Breaking 100 is my goal and I was trying to take a baby step toward that goal yesterday, just shoot 54 or less on the front 9. That goal was in reach when I came off the green at number 8 and headed for the tee box of 9. To be honest, butterflies begin bouncing in my stomach as I approached number 9. When it comes to Spring River Golf Course, number 9 has witnessed some of my biggest meltdowns. You could say that hole is doing her duty in getting inside my head, because she is there, sitting on a bucket, just laughing in my face when it comes to my game.
I tried not to listen to her. My mind immediately jumped to the facts. I have a 47, I simply need to finish the hole with 7 strokes to reach my goal. That is truly doable. In fact, I’ve done it before. I scored a par on this very hole… o so many months ago. She just laughed and shouted “meltdown!” I couldn’t get that word out of my head.
I teed up the ball, relaxed, took several easy practice swings and then launched my shot. I hit it well, but just slightly to the left and into the trees. “No problem,” I thought. “Just another opportunity for greatness to follow.”
Then I had to wait. There were four golfers ahead of me that I had not had to wait for since passing the elderly foursome back on the fourth hole (which is where my game really began to improve.) I had to wait to take my second shot… and I began thinking.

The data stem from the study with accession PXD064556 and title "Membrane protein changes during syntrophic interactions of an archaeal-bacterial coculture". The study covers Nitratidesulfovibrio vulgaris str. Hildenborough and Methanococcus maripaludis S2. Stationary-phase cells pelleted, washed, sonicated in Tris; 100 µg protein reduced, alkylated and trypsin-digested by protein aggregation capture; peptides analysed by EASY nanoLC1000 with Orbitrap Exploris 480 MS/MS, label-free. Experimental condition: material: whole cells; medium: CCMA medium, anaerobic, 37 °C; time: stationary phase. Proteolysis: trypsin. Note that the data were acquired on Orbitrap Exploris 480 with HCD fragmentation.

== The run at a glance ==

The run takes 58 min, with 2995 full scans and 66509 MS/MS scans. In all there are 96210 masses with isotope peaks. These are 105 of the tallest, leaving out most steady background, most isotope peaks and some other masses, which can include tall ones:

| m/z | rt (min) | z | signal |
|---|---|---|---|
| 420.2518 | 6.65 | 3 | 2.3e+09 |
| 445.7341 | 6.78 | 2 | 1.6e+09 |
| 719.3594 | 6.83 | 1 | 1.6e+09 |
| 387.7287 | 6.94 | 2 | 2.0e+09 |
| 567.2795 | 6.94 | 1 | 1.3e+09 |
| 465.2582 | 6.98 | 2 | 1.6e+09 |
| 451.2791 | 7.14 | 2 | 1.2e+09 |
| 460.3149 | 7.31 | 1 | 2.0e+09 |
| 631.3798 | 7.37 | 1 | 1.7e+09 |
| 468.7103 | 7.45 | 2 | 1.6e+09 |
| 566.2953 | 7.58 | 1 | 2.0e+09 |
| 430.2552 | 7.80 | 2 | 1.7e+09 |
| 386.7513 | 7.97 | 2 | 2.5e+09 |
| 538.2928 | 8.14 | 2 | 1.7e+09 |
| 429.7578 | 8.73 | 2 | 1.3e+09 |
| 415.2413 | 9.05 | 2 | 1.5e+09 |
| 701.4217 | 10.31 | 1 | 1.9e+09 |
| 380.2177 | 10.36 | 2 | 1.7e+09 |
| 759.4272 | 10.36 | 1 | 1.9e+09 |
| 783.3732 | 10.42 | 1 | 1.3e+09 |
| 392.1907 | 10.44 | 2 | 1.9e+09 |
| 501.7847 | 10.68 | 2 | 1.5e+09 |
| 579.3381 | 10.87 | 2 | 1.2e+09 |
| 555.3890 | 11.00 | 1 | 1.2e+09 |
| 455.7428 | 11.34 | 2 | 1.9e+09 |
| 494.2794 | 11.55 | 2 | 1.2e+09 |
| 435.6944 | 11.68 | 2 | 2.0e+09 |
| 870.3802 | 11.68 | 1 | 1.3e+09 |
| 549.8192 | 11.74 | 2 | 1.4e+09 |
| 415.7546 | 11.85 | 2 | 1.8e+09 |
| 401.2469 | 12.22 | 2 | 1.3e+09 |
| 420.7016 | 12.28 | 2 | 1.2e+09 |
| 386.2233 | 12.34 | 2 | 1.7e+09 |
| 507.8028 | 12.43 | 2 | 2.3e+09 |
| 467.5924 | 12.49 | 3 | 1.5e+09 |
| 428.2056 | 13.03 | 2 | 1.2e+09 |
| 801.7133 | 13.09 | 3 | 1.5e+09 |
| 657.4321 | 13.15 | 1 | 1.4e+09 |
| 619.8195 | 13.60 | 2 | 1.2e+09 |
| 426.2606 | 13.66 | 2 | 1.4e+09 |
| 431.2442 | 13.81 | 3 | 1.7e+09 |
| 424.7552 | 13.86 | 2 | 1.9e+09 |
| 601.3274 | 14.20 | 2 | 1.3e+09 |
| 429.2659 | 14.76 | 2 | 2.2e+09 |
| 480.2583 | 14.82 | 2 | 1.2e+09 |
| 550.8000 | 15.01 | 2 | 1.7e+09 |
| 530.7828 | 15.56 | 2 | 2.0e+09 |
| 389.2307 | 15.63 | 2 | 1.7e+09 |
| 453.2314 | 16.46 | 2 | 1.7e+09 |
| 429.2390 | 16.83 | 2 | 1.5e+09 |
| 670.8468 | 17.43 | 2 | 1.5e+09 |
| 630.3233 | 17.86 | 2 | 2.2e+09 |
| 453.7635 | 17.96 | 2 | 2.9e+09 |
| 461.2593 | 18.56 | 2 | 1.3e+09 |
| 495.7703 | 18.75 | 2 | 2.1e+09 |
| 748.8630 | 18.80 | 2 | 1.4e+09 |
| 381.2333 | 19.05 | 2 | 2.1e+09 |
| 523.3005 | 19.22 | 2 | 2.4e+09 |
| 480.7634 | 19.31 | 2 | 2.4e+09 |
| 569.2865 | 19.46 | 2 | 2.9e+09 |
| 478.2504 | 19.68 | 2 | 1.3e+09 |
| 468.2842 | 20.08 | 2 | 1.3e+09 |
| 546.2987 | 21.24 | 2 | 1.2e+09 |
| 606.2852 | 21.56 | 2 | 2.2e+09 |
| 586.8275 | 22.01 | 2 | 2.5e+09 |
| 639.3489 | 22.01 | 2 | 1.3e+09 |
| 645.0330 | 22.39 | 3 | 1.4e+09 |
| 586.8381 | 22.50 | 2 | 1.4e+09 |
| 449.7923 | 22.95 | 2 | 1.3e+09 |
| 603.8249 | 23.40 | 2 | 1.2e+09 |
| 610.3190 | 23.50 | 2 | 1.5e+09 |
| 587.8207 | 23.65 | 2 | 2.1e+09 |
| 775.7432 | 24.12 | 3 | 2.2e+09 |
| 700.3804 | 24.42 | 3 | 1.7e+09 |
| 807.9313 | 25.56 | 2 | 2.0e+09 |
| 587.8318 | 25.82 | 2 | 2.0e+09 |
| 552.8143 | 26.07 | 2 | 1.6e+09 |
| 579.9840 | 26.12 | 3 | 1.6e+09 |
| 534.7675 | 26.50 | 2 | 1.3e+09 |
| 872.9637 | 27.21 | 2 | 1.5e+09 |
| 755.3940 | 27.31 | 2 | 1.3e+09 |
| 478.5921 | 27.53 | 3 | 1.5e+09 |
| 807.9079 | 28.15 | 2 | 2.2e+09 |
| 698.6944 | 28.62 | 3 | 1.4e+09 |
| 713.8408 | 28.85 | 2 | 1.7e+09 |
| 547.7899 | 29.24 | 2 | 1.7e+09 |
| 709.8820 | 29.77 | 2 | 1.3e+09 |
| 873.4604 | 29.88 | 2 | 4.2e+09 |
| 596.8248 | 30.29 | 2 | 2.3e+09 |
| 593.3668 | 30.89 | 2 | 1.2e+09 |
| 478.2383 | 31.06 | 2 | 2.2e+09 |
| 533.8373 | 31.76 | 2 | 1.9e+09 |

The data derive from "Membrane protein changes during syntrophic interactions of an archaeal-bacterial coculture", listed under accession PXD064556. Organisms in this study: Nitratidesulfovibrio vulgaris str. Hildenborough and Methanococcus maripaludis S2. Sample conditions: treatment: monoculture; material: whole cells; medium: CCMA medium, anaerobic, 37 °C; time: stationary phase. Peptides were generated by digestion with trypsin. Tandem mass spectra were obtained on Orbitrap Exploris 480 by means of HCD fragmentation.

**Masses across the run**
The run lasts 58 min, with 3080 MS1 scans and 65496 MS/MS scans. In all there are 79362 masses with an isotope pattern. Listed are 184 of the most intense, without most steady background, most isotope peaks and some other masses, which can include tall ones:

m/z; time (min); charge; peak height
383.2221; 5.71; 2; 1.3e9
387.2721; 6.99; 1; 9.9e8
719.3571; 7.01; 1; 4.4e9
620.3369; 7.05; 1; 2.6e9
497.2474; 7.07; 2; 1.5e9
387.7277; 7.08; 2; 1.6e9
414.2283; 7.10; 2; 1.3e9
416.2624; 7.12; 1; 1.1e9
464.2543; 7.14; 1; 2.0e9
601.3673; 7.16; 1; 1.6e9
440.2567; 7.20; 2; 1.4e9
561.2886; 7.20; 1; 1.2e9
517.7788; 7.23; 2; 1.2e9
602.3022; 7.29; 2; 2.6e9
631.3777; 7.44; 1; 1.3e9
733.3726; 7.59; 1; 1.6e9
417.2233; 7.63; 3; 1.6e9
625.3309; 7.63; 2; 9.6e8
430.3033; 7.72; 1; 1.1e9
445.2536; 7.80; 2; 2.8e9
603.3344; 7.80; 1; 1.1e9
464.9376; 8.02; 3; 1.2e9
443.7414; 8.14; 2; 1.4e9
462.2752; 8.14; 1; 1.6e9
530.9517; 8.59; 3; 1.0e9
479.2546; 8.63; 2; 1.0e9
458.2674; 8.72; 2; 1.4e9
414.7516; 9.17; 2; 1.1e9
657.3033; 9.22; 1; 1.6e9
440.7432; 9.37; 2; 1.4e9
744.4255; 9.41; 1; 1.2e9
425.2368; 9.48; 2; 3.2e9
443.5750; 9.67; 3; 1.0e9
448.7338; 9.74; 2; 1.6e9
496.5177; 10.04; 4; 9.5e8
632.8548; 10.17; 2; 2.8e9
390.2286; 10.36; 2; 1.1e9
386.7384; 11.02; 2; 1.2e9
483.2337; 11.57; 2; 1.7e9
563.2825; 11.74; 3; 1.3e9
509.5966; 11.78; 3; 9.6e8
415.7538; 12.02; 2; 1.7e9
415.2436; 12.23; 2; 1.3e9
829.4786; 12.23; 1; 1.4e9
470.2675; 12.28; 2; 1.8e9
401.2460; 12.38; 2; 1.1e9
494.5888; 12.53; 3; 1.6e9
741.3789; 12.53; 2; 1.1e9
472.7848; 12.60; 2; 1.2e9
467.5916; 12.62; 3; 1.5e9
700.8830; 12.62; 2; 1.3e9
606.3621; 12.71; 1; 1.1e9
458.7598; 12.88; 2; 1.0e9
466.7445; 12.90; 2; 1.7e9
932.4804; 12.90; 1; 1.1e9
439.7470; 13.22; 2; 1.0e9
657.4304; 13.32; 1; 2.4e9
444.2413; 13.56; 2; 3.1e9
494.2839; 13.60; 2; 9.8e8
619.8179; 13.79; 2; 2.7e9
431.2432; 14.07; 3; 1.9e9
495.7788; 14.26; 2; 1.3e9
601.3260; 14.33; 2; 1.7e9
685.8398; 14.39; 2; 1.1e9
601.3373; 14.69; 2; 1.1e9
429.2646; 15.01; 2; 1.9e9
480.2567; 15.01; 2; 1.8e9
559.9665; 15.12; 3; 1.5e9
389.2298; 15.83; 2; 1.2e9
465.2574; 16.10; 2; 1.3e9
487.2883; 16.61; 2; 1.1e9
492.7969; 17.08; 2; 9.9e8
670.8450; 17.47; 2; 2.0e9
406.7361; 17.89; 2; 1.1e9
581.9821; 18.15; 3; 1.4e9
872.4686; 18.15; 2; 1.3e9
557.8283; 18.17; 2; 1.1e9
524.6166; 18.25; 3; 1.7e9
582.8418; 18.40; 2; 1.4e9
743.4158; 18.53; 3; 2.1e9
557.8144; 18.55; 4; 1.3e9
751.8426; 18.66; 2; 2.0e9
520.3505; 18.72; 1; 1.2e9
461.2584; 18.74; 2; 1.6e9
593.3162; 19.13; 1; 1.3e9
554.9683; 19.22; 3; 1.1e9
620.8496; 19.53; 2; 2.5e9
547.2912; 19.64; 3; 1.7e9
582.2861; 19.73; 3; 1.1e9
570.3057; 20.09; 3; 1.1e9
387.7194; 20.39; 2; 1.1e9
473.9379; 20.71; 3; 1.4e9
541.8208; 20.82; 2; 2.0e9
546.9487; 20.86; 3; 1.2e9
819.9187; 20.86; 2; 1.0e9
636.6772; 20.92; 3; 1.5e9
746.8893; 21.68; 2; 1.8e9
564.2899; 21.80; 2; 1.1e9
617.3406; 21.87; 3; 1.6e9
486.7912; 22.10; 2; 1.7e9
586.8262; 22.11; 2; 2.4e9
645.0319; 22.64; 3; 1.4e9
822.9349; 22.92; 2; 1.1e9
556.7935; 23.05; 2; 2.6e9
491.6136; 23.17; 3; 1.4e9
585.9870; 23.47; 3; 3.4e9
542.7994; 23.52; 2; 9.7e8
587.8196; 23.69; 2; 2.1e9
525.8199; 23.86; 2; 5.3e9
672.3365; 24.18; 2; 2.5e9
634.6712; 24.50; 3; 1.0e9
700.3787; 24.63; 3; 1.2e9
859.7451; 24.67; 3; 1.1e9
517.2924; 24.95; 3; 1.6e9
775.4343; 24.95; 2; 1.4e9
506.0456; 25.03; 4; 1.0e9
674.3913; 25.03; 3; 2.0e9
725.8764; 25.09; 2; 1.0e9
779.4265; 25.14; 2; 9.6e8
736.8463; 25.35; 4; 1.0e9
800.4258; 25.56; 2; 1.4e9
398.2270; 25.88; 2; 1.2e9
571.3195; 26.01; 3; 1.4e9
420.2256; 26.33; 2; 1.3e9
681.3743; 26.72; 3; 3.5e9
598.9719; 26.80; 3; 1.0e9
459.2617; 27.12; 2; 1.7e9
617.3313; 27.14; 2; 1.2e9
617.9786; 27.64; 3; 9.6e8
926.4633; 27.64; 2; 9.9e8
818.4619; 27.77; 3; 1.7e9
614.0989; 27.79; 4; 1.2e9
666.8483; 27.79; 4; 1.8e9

As every golfer knows, you must concentrate on your game because the most important aspect of the game is mental. Or is Yogi Berra once proclaimed, “90 percent of the game is half mental?” But to think too much about the game is catastrophic. In other words, you need to concentrate, but not think too much.
I was thinking too much. I thought I could hit my second shot along the tree line and get it closer to the green for an easy chip shot. That wasn’t clear thinking. I should have aimed for the middle of the fairway for the longer, but easier followup shot. Instead, my second shot went right along the tree line until it hit another tree and ended up behind a small burn.
“OK,” I thought. “Wait for the foursome to get off the green and put the ball right up on it.” Again, I was still thinking too much. I should have shot for the front of the green, then my chip shot instead of trying to go for the green.
Again, another tree. The ball went left again and now I had bunkers to worry about.
The next shot went to far to the right, but actually landed with an easy chip shot onto the green. If I got the ball onto the green and two putted, things would be well. But it was too late. By now, the pressure inside my head to finish off the hole meant that the nerves between my brain and muscles were no longer firing as they should. I wanted so bad to finish off this hole so well, that my muscles could no longer function. The chip shot flew over the green and to the fence. I was officially in meltdown mode.